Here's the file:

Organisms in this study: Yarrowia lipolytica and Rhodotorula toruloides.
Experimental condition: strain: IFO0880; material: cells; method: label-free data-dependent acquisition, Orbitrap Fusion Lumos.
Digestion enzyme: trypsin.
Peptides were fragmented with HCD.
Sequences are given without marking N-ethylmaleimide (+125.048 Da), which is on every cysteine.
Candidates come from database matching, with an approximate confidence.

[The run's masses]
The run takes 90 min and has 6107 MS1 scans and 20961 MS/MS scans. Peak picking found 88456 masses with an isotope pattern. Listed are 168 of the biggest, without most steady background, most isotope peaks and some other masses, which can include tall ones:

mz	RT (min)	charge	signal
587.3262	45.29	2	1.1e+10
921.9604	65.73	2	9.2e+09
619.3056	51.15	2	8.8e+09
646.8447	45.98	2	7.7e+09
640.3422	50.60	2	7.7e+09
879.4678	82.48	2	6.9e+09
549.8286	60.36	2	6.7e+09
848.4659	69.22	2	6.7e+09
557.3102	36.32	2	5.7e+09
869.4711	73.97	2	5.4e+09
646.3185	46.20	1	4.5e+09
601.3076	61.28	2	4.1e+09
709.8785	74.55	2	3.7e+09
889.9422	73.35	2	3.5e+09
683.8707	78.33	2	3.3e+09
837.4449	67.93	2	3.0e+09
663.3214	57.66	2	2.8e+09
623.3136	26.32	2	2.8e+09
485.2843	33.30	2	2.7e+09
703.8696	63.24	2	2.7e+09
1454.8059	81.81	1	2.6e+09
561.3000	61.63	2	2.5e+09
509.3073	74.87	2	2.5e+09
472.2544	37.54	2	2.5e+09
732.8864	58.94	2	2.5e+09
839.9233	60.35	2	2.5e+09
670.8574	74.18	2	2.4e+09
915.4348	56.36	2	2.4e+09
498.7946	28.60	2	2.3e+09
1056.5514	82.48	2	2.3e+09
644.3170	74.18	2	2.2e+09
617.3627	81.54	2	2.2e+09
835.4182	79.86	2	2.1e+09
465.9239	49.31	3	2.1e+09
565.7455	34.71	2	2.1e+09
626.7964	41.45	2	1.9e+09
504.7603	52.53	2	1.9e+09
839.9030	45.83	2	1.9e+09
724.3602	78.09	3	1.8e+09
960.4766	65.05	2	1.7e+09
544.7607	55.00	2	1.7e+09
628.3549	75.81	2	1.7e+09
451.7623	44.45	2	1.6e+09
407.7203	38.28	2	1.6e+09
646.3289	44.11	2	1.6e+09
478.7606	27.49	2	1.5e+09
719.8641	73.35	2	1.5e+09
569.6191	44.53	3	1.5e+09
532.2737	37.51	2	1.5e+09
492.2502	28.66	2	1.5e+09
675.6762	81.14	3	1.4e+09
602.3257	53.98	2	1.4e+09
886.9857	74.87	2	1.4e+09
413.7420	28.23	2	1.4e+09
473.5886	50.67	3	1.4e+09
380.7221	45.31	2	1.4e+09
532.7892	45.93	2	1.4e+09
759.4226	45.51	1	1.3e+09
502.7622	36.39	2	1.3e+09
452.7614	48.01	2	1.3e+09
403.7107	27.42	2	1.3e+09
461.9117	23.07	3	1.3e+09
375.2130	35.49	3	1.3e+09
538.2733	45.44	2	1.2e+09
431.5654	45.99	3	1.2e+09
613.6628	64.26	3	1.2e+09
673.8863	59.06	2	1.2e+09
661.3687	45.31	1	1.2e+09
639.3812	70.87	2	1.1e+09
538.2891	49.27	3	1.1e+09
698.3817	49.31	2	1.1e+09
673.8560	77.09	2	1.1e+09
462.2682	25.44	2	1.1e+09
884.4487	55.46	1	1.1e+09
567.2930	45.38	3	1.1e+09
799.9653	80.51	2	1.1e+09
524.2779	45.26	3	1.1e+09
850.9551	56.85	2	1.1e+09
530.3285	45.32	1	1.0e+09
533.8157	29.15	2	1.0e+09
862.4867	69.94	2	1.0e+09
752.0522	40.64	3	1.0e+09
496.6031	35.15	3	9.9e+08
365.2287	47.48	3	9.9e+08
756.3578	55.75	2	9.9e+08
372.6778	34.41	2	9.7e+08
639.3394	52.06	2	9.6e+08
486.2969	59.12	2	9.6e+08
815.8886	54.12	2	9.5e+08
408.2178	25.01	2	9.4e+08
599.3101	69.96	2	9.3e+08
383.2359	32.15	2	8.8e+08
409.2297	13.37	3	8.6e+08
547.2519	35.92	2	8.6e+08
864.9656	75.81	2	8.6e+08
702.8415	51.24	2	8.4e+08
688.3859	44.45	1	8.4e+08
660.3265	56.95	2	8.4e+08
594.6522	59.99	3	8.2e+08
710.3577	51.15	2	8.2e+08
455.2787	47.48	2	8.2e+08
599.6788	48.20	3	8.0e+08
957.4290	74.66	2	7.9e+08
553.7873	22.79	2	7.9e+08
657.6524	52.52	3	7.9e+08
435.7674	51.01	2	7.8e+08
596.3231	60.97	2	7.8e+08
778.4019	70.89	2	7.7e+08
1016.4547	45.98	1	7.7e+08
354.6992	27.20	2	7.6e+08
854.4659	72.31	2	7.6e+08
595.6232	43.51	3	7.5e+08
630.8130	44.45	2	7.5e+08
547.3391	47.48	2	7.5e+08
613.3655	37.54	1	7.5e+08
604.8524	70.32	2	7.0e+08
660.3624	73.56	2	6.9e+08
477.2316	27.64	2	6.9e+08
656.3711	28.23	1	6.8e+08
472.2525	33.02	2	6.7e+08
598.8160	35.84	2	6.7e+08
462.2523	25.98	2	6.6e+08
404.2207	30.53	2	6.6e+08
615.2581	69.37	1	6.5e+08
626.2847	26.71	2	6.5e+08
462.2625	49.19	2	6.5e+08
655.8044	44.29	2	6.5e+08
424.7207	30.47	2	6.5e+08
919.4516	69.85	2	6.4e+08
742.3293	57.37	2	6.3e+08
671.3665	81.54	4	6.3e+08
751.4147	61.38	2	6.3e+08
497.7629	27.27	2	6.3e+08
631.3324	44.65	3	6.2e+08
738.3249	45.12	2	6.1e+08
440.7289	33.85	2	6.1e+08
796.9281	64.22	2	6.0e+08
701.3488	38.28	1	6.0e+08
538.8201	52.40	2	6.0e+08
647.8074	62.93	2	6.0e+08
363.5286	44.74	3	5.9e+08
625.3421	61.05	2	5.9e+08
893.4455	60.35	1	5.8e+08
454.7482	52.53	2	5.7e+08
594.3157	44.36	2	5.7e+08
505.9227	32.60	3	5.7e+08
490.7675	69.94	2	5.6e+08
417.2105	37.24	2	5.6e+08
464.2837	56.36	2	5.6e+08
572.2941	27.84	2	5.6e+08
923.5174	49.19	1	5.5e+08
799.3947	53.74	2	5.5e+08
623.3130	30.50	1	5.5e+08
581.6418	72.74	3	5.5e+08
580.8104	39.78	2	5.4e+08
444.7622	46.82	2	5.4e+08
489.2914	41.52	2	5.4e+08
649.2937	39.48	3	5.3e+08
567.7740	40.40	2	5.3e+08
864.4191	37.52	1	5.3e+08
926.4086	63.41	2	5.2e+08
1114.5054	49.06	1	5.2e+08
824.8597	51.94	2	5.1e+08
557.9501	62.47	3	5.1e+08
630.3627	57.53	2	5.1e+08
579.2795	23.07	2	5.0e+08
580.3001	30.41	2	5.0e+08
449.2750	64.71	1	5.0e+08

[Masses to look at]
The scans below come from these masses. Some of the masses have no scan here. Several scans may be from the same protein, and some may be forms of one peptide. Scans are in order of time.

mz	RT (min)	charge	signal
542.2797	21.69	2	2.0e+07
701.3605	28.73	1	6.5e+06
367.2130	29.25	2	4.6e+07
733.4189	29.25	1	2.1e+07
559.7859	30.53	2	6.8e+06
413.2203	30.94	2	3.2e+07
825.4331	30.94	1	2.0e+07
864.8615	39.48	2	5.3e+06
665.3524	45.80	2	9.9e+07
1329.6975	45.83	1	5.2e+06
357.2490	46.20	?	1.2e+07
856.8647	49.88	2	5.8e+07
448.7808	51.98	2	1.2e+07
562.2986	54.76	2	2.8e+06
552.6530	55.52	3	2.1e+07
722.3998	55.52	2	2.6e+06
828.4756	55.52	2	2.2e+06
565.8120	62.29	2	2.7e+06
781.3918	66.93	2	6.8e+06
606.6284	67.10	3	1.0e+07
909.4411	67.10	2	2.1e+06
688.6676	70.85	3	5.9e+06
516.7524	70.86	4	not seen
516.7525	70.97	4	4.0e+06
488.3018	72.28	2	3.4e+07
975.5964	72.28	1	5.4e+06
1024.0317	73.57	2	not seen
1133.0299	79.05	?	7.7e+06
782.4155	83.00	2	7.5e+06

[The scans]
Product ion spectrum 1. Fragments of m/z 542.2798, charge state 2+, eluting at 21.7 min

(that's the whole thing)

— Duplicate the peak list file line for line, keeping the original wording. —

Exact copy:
Organisms in this study: Yarrowia lipolytica and Rhodotorula toruloides.
Experimental condition: strain: IFO0880; material: cells; method: label-free data-dependent acquisition, Orbitrap Fusion Lumos.
Digestion enzyme: trypsin.
Peptides were fragmented with HCD.
Sequences are given without marking N-ethylmaleimide (+125.048 Da), which is on every cysteine.
Candidates come from database matching, with an approximate confidence.

[The run's masses]
The run takes 90 min and has 6107 MS1 scans and 20961 MS/MS scans. Peak picking found 88456 masses with an isotope pattern. Listed are 168 of the biggest, without most steady background, most isotope peaks and some other masses, which can include tall ones:

mz	RT (min)	charge	signal
587.3262	45.29	2	1.1e+10
921.9604	65.73	2	9.2e+09
619.3056	51.15	2	8.8e+09
646.8447	45.98	2	7.7e+09
640.3422	50.60	2	7.7e+09
879.4678	82.48	2	6.9e+09
549.8286	60.36	2	6.7e+09
848.4659	69.22	2	6.7e+09
557.3102	36.32	2	5.7e+09
869.4711	73.97	2	5.4e+09
646.3185	46.20	1	4.5e+09
601.3076	61.28	2	4.1e+09
709.8785	74.55	2	3.7e+09
889.9422	73.35	2	3.5e+09
683.8707	78.33	2	3.3e+09
837.4449	67.93	2	3.0e+09
663.3214	57.66	2	2.8e+09
623.3136	26.32	2	2.8e+09
485.2843	33.30	2	2.7e+09
703.8696	63.24	2	2.7e+09
1454.8059	81.81	1	2.6e+09
561.3000	61.63	2	2.5e+09
509.3073	74.87	2	2.5e+09
472.2544	37.54	2	2.5e+09
732.8864	58.94	2	2.5e+09
839.9233	60.35	2	2.5e+09
670.8574	74.18	2	2.4e+09
915.4348	56.36	2	2.4e+09
498.7946	28.60	2	2.3e+09
1056.5514	82.48	2	2.3e+09
644.3170	74.18	2	2.2e+09
617.3627	81.54	2	2.2e+09
835.4182	79.86	2	2.1e+09
465.9239	49.31	3	2.1e+09
565.7455	34.71	2	2.1e+09
626.7964	41.45	2	1.9e+09
504.7603	52.53	2	1.9e+09
839.9030	45.83	2	1.9e+09
724.3602	78.09	3	1.8e+09
960.4766	65.05	2	1.7e+09
544.7607	55.00	2	1.7e+09
628.3549	75.81	2	1.7e+09
451.7623	44.45	2	1.6e+09
407.7203	38.28	2	1.6e+09
646.3289	44.11	2	1.6e+09
478.7606	27.49	2	1.5e+09
719.8641	73.35	2	1.5e+09
569.6191	44.53	3	1.5e+09
532.2737	37.51	2	1.5e+09
492.2502	28.66	2	1.5e+09
675.6762	81.14	3	1.4e+09
602.3257	53.98	2	1.4e+09
886.9857	74.87	2	1.4e+09
413.7420	28.23	2	1.4e+09
473.5886	50.67	3	1.4e+09
380.7221	45.31	2	1.4e+09
532.7892	45.93	2	1.4e+09
759.4226	45.51	1	1.3e+09
502.7622	36.39	2	1.3e+09
452.7614	48.01	2	1.3e+09
403.7107	27.42	2	1.3e+09
461.9117	23.07	3	1.3e+09
375.2130	35.49	3	1.3e+09
538.2733	45.44	2	1.2e+09
431.5654	45.99	3	1.2e+09
613.6628	64.26	3	1.2e+09
673.8863	59.06	2	1.2e+09
661.3687	45.31	1	1.2e+09
639.3812	70.87	2	1.1e+09
538.2891	49.27	3	1.1e+09
698.3817	49.31	2	1.1e+09
673.8560	77.09	2	1.1e+09
462.2682	25.44	2	1.1e+09
884.4487	55.46	1	1.1e+09
567.2930	45.38	3	1.1e+09
799.9653	80.51	2	1.1e+09
524.2779	45.26	3	1.1e+09
850.9551	56.85	2	1.1e+09
530.3285	45.32	1	1.0e+09
533.8157	29.15	2	1.0e+09
862.4867	69.94	2	1.0e+09
752.0522	40.64	3	1.0e+09
496.6031	35.15	3	9.9e+08
365.2287	47.48	3	9.9e+08
756.3578	55.75	2	9.9e+08
372.6778	34.41	2	9.7e+08
639.3394	52.06	2	9.6e+08
486.2969	59.12	2	9.6e+08
815.8886	54.12	2	9.5e+08
408.2178	25.01	2	9.4e+08
599.3101	69.96	2	9.3e+08
383.2359	32.15	2	8.8e+08
409.2297	13.37	3	8.6e+08
547.2519	35.92	2	8.6e+08
864.9656	75.81	2	8.6e+08
702.8415	51.24	2	8.4e+08
688.3859	44.45	1	8.4e+08
660.3265	56.95	2	8.4e+08
594.6522	59.99	3	8.2e+08
710.3577	51.15	2	8.2e+08
455.2787	47.48	2	8.2e+08
599.6788	48.20	3	8.0e+08
957.4290	74.66	2	7.9e+08
553.7873	22.79	2	7.9e+08
657.6524	52.52	3	7.9e+08
435.7674	51.01	2	7.8e+08
596.3231	60.97	2	7.8e+08
778.4019	70.89	2	7.7e+08
1016.4547	45.98	1	7.7e+08
354.6992	27.20	2	7.6e+08
854.4659	72.31	2	7.6e+08
595.6232	43.51	3	7.5e+08
630.8130	44.45	2	7.5e+08
547.3391	47.48	2	7.5e+08
613.3655	37.54	1	7.5e+08
604.8524	70.32	2	7.0e+08
660.3624	73.56	2	6.9e+08
477.2316	27.64	2	6.9e+08
656.3711	28.23	1	6.8e+08
472.2525	33.02	2	6.7e+08
598.8160	35.84	2	6.7e+08
462.2523	25.98	2	6.6e+08
404.2207	30.53	2	6.6e+08
615.2581	69.37	1	6.5e+08
626.2847	26.71	2	6.5e+08
462.2625	49.19	2	6.5e+08
655.8044	44.29	2	6.5e+08
424.7207	30.47	2	6.5e+08
919.4516	69.85	2	6.4e+08
742.3293	57.37	2	6.3e+08
671.3665	81.54	4	6.3e+08
751.4147	61.38	2	6.3e+08
497.7629	27.27	2	6.3e+08
631.3324	44.65	3	6.2e+08
738.3249	45.12	2	6.1e+08
440.7289	33.85	2	6.1e+08
796.9281	64.22	2	6.0e+08
701.3488	38.28	1	6.0e+08
538.8201	52.40	2	6.0e+08
647.8074	62.93	2	6.0e+08
363.5286	44.74	3	5.9e+08
625.3421	61.05	2	5.9e+08
893.4455	60.35	1	5.8e+08
454.7482	52.53	2	5.7e+08
594.3157	44.36	2	5.7e+08
505.9227	32.60	3	5.7e+08
490.7675	69.94	2	5.6e+08
417.2105	37.24	2	5.6e+08
464.2837	56.36	2	5.6e+08
572.2941	27.84	2	5.6e+08
923.5174	49.19	1	5.5e+08
799.3947	53.74	2	5.5e+08
623.3130	30.50	1	5.5e+08
581.6418	72.74	3	5.5e+08
580.8104	39.78	2	5.4e+08
444.7622	46.82	2	5.4e+08
489.2914	41.52	2	5.4e+08
649.2937	39.48	3	5.3e+08
567.7740	40.40	2	5.3e+08
864.4191	37.52	1	5.3e+08
926.4086	63.41	2	5.2e+08
1114.5054	49.06	1	5.2e+08
824.8597	51.94	2	5.1e+08
557.9501	62.47	3	5.1e+08
630.3627	57.53	2	5.1e+08
579.2795	23.07	2	5.0e+08
580.3001	30.41	2	5.0e+08
449.2750	64.71	1	5.0e+08

[Masses to look at]
The scans below come from these masses. Some of the masses have no scan here. Several scans may be from the same protein, and some may be forms of one peptide. Scans are in order of time.

mz	RT (min)	charge	signal
542.2797	21.69	2	2.0e+07
701.3605	28.73	1	6.5e+06
367.2130	29.25	2	4.6e+07
733.4189	29.25	1	2.1e+07
559.7859	30.53	2	6.8e+06
413.2203	30.94	2	3.2e+07
825.4331	30.94	1	2.0e+07
864.8615	39.48	2	5.3e+06
665.3524	45.80	2	9.9e+07
1329.6975	45.83	1	5.2e+06
357.2490	46.20	?	1.2e+07
856.8647	49.88	2	5.8e+07
448.7808	51.98	2	1.2e+07
562.2986	54.76	2	2.8e+06
552.6530	55.52	3	2.1e+07
722.3998	55.52	2	2.6e+06
828.4756	55.52	2	2.2e+06
565.8120	62.29	2	2.7e+06
781.3918	66.93	2	6.8e+06
606.6284	67.10	3	1.0e+07
909.4411	67.10	2	2.1e+06
688.6676	70.85	3	5.9e+06
516.7524	70.86	4	not seen
516.7525	70.97	4	4.0e+06
488.3018	72.28	2	3.4e+07
975.5964	72.28	1	5.4e+06
1024.0317	73.57	2	not seen
1133.0299	79.05	?	7.7e+06
782.4155	83.00	2	7.5e+06

[The scans]
Product ion spectrum 1. Fragments of m/z 542.2798, charge state 2+, eluting at 21.7 min